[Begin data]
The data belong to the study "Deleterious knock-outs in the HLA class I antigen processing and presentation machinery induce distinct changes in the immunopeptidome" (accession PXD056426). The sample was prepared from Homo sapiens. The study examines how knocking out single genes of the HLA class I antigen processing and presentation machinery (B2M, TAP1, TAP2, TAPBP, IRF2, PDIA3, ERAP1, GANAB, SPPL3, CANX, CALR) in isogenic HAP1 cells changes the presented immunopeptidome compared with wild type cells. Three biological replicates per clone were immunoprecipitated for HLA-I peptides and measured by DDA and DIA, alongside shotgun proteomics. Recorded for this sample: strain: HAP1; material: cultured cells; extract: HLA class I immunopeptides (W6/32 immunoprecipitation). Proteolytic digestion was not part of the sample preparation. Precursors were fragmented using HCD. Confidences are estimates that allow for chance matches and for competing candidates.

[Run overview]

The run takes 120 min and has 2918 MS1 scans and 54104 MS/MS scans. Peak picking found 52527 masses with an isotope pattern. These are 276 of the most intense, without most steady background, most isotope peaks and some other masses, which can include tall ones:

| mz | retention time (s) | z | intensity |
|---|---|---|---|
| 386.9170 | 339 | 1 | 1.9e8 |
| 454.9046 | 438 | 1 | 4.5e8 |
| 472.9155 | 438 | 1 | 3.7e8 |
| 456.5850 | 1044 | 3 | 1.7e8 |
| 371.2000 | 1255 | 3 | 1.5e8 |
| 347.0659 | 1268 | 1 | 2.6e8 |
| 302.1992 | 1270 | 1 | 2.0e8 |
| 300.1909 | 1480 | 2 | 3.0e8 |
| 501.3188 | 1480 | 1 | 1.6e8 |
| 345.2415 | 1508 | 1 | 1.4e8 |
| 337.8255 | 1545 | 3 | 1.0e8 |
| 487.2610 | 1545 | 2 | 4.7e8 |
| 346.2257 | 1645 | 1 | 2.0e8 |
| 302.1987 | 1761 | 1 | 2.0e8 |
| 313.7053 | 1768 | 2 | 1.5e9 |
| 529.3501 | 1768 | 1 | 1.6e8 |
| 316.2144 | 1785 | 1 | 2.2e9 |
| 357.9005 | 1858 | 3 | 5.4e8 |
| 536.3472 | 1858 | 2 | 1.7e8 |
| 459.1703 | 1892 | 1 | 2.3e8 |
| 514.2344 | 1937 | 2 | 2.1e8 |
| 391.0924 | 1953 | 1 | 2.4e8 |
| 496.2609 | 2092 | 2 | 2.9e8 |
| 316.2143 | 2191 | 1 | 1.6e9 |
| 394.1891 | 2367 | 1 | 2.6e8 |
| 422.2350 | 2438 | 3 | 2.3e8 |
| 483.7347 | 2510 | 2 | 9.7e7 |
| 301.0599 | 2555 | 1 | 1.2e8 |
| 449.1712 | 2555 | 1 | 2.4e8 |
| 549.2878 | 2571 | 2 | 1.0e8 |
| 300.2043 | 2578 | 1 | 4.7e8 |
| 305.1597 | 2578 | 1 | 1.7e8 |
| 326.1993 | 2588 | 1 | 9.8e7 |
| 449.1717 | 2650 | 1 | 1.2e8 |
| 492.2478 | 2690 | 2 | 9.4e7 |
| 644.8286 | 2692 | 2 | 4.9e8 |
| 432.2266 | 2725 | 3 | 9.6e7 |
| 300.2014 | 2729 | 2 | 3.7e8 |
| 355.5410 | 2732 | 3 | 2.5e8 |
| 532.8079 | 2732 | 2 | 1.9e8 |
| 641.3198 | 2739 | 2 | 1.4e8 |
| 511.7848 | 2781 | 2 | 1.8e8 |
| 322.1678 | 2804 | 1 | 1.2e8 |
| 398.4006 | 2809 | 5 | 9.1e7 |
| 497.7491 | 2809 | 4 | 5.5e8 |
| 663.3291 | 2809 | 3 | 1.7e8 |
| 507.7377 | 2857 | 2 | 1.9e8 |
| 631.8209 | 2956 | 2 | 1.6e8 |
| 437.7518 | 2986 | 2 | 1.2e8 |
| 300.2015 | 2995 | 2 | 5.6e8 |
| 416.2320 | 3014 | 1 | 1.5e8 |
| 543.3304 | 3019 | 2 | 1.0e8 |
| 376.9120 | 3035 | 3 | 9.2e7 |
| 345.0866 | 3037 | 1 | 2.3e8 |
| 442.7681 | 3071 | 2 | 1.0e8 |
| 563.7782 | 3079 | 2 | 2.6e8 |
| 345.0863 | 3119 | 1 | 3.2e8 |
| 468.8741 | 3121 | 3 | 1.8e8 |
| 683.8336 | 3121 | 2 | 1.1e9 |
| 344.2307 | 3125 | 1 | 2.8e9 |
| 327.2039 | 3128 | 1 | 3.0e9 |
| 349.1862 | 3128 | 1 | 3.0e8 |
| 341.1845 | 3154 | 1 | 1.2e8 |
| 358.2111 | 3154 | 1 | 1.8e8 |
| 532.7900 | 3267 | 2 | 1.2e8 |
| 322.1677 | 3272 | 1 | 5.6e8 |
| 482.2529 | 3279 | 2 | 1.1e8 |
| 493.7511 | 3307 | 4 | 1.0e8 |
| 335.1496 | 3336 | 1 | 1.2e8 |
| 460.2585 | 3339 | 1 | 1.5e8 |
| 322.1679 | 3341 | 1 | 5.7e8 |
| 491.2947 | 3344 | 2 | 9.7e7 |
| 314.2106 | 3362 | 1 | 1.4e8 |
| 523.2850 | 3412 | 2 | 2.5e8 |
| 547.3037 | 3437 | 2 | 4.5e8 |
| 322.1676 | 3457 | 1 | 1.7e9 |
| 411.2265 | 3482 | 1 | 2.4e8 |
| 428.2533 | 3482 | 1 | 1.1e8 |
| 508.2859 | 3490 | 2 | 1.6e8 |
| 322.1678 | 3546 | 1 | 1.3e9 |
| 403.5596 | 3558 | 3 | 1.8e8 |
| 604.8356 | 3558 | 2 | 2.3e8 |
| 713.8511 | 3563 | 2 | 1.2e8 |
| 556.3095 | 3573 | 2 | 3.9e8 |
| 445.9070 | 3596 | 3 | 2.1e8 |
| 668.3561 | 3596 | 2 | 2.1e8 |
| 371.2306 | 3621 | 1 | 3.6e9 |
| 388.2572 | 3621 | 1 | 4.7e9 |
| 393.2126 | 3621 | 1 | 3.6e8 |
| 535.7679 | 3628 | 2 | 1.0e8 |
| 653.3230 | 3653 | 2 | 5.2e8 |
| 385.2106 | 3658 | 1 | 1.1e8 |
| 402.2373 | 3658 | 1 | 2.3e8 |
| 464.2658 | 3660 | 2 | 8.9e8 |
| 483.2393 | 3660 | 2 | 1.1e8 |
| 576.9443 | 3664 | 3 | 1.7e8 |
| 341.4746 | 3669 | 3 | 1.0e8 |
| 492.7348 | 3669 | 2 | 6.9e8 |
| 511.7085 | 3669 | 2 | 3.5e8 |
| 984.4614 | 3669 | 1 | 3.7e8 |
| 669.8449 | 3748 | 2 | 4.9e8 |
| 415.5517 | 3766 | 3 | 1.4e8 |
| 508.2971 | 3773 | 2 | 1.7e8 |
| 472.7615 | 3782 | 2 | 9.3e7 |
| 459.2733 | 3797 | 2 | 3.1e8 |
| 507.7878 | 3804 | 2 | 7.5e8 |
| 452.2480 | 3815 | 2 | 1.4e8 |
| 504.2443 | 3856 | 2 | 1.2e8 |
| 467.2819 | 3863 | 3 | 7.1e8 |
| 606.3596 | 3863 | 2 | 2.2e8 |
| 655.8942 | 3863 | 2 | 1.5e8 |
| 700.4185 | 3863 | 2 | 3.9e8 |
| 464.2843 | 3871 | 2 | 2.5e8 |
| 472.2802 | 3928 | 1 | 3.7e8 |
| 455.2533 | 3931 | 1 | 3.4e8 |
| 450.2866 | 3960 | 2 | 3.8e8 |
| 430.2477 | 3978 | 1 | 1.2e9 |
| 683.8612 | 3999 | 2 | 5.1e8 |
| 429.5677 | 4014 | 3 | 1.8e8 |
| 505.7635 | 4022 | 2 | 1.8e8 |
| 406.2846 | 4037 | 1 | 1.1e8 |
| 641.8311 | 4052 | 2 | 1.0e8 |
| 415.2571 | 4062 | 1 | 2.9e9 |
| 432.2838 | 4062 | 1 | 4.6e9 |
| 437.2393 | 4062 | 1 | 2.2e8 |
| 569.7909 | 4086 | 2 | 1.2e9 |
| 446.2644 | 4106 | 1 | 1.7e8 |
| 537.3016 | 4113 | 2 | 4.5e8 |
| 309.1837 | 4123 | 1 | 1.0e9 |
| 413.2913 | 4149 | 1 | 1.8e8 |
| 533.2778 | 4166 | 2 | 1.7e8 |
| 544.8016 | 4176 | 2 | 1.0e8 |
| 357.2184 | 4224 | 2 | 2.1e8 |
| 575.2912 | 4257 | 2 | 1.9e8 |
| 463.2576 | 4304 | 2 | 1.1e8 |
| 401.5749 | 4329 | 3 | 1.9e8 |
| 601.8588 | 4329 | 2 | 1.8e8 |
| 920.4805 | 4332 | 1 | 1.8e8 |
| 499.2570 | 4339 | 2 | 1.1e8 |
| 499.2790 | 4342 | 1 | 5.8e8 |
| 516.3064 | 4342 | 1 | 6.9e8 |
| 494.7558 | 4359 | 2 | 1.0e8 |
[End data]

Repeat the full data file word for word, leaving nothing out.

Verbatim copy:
The data belong to the study "Deleterious knock-outs in the HLA class I antigen processing and presentation machinery induce distinct changes in the immunopeptidome" (accession PXD056426). The sample was prepared from Homo sapiens. The study examines how knocking out single genes of the HLA class I antigen processing and presentation machinery (B2M, TAP1, TAP2, TAPBP, IRF2, PDIA3, ERAP1, GANAB, SPPL3, CANX, CALR) in isogenic HAP1 cells changes the presented immunopeptidome compared with wild type cells. Three biological replicates per clone were immunoprecipitated for HLA-I peptides and measured by DDA and DIA, alongside shotgun proteomics. Recorded for this sample: strain: HAP1; material: cultured cells; extract: HLA class I immunopeptides (W6/32 immunoprecipitation). Proteolytic digestion was not part of the sample preparation. Precursors were fragmented using HCD. Confidences are estimates that allow for chance matches and for competing candidates.

[Run overview]

The run takes 120 min and has 2918 MS1 scans and 54104 MS/MS scans. Peak picking found 52527 masses with an isotope pattern. These are 276 of the most intense, without most steady background, most isotope peaks and some other masses, which can include tall ones:

| mz | retention time (s) | z | intensity |
|---|---|---|---|
| 386.9170 | 339 | 1 | 1.9e8 |
| 454.9046 | 438 | 1 | 4.5e8 |
| 472.9155 | 438 | 1 | 3.7e8 |
| 456.5850 | 1044 | 3 | 1.7e8 |
| 371.2000 | 1255 | 3 | 1.5e8 |
| 347.0659 | 1268 | 1 | 2.6e8 |
| 302.1992 | 1270 | 1 | 2.0e8 |
| 300.1909 | 1480 | 2 | 3.0e8 |
| 501.3188 | 1480 | 1 | 1.6e8 |
| 345.2415 | 1508 | 1 | 1.4e8 |
| 337.8255 | 1545 | 3 | 1.0e8 |
| 487.2610 | 1545 | 2 | 4.7e8 |
| 346.2257 | 1645 | 1 | 2.0e8 |
| 302.1987 | 1761 | 1 | 2.0e8 |
| 313.7053 | 1768 | 2 | 1.5e9 |
| 529.3501 | 1768 | 1 | 1.6e8 |
| 316.2144 | 1785 | 1 | 2.2e9 |
| 357.9005 | 1858 | 3 | 5.4e8 |
| 536.3472 | 1858 | 2 | 1.7e8 |
| 459.1703 | 1892 | 1 | 2.3e8 |
| 514.2344 | 1937 | 2 | 2.1e8 |
| 391.0924 | 1953 | 1 | 2.4e8 |
| 496.2609 | 2092 | 2 | 2.9e8 |
| 316.2143 | 2191 | 1 | 1.6e9 |
| 394.1891 | 2367 | 1 | 2.6e8 |
| 422.2350 | 2438 | 3 | 2.3e8 |
| 483.7347 | 2510 | 2 | 9.7e7 |
| 301.0599 | 2555 | 1 | 1.2e8 |
| 449.1712 | 2555 | 1 | 2.4e8 |
| 549.2878 | 2571 | 2 | 1.0e8 |
| 300.2043 | 2578 | 1 | 4.7e8 |
| 305.1597 | 2578 | 1 | 1.7e8 |
| 326.1993 | 2588 | 1 | 9.8e7 |
| 449.1717 | 2650 | 1 | 1.2e8 |
| 492.2478 | 2690 | 2 | 9.4e7 |
| 644.8286 | 2692 | 2 | 4.9e8 |
| 432.2266 | 2725 | 3 | 9.6e7 |
| 300.2014 | 2729 | 2 | 3.7e8 |
| 355.5410 | 2732 | 3 | 2.5e8 |
| 532.8079 | 2732 | 2 | 1.9e8 |
| 641.3198 | 2739 | 2 | 1.4e8 |
| 511.7848 | 2781 | 2 | 1.8e8 |
| 322.1678 | 2804 | 1 | 1.2e8 |
| 398.4006 | 2809 | 5 | 9.1e7 |
| 497.7491 | 2809 | 4 | 5.5e8 |
| 663.3291 | 2809 | 3 | 1.7e8 |
| 507.7377 | 2857 | 2 | 1.9e8 |
| 631.8209 | 2956 | 2 | 1.6e8 |
| 437.7518 | 2986 | 2 | 1.2e8 |
| 300.2015 | 2995 | 2 | 5.6e8 |
| 416.2320 | 3014 | 1 | 1.5e8 |
| 543.3304 | 3019 | 2 | 1.0e8 |
| 376.9120 | 3035 | 3 | 9.2e7 |
| 345.0866 | 3037 | 1 | 2.3e8 |
| 442.7681 | 3071 | 2 | 1.0e8 |
| 563.7782 | 3079 | 2 | 2.6e8 |
| 345.0863 | 3119 | 1 | 3.2e8 |
| 468.8741 | 3121 | 3 | 1.8e8 |
| 683.8336 | 3121 | 2 | 1.1e9 |
| 344.2307 | 3125 | 1 | 2.8e9 |
| 327.2039 | 3128 | 1 | 3.0e9 |
| 349.1862 | 3128 | 1 | 3.0e8 |
| 341.1845 | 3154 | 1 | 1.2e8 |
| 358.2111 | 3154 | 1 | 1.8e8 |
| 532.7900 | 3267 | 2 | 1.2e8 |
| 322.1677 | 3272 | 1 | 5.6e8 |
| 482.2529 | 3279 | 2 | 1.1e8 |
| 493.7511 | 3307 | 4 | 1.0e8 |
| 335.1496 | 3336 | 1 | 1.2e8 |
| 460.2585 | 3339 | 1 | 1.5e8 |
| 322.1679 | 3341 | 1 | 5.7e8 |
| 491.2947 | 3344 | 2 | 9.7e7 |
| 314.2106 | 3362 | 1 | 1.4e8 |
| 523.2850 | 3412 | 2 | 2.5e8 |
| 547.3037 | 3437 | 2 | 4.5e8 |
| 322.1676 | 3457 | 1 | 1.7e9 |
| 411.2265 | 3482 | 1 | 2.4e8 |
| 428.2533 | 3482 | 1 | 1.1e8 |
| 508.2859 | 3490 | 2 | 1.6e8 |
| 322.1678 | 3546 | 1 | 1.3e9 |
| 403.5596 | 3558 | 3 | 1.8e8 |
| 604.8356 | 3558 | 2 | 2.3e8 |
| 713.8511 | 3563 | 2 | 1.2e8 |
| 556.3095 | 3573 | 2 | 3.9e8 |
| 445.9070 | 3596 | 3 | 2.1e8 |
| 668.3561 | 3596 | 2 | 2.1e8 |
| 371.2306 | 3621 | 1 | 3.6e9 |
| 388.2572 | 3621 | 1 | 4.7e9 |
| 393.2126 | 3621 | 1 | 3.6e8 |
| 535.7679 | 3628 | 2 | 1.0e8 |
| 653.3230 | 3653 | 2 | 5.2e8 |
| 385.2106 | 3658 | 1 | 1.1e8 |
| 402.2373 | 3658 | 1 | 2.3e8 |
| 464.2658 | 3660 | 2 | 8.9e8 |
| 483.2393 | 3660 | 2 | 1.1e8 |
| 576.9443 | 3664 | 3 | 1.7e8 |
| 341.4746 | 3669 | 3 | 1.0e8 |
| 492.7348 | 3669 | 2 | 6.9e8 |
| 511.7085 | 3669 | 2 | 3.5e8 |
| 984.4614 | 3669 | 1 | 3.7e8 |
| 669.8449 | 3748 | 2 | 4.9e8 |
| 415.5517 | 3766 | 3 | 1.4e8 |
| 508.2971 | 3773 | 2 | 1.7e8 |
| 472.7615 | 3782 | 2 | 9.3e7 |
| 459.2733 | 3797 | 2 | 3.1e8 |
| 507.7878 | 3804 | 2 | 7.5e8 |
| 452.2480 | 3815 | 2 | 1.4e8 |
| 504.2443 | 3856 | 2 | 1.2e8 |
| 467.2819 | 3863 | 3 | 7.1e8 |
| 606.3596 | 3863 | 2 | 2.2e8 |
| 655.8942 | 3863 | 2 | 1.5e8 |
| 700.4185 | 3863 | 2 | 3.9e8 |
| 464.2843 | 3871 | 2 | 2.5e8 |
| 472.2802 | 3928 | 1 | 3.7e8 |
| 455.2533 | 3931 | 1 | 3.4e8 |
| 450.2866 | 3960 | 2 | 3.8e8 |
| 430.2477 | 3978 | 1 | 1.2e9 |
| 683.8612 | 3999 | 2 | 5.1e8 |
| 429.5677 | 4014 | 3 | 1.8e8 |
| 505.7635 | 4022 | 2 | 1.8e8 |
| 406.2846 | 4037 | 1 | 1.1e8 |
| 641.8311 | 4052 | 2 | 1.0e8 |
| 415.2571 | 4062 | 1 | 2.9e9 |
| 432.2838 | 4062 | 1 | 4.6e9 |
| 437.2393 | 4062 | 1 | 2.2e8 |
| 569.7909 | 4086 | 2 | 1.2e9 |
| 446.2644 | 4106 | 1 | 1.7e8 |
| 537.3016 | 4113 | 2 | 4.5e8 |
| 309.1837 | 4123 | 1 | 1.0e9 |
| 413.2913 | 4149 | 1 | 1.8e8 |
| 533.2778 | 4166 | 2 | 1.7e8 |
| 544.8016 | 4176 | 2 | 1.0e8 |
| 357.2184 | 4224 | 2 | 2.1e8 |
| 575.2912 | 4257 | 2 | 1.9e8 |
| 463.2576 | 4304 | 2 | 1.1e8 |
| 401.5749 | 4329 | 3 | 1.9e8 |
| 601.8588 | 4329 | 2 | 1.8e8 |
| 920.4805 | 4332 | 1 | 1.8e8 |
| 499.2570 | 4339 | 2 | 1.1e8 |
| 499.2790 | 4342 | 1 | 5.8e8 |
| 516.3064 | 4342 | 1 | 6.9e8 |
| 494.7558 | 4359 | 2 | 1.0e8 |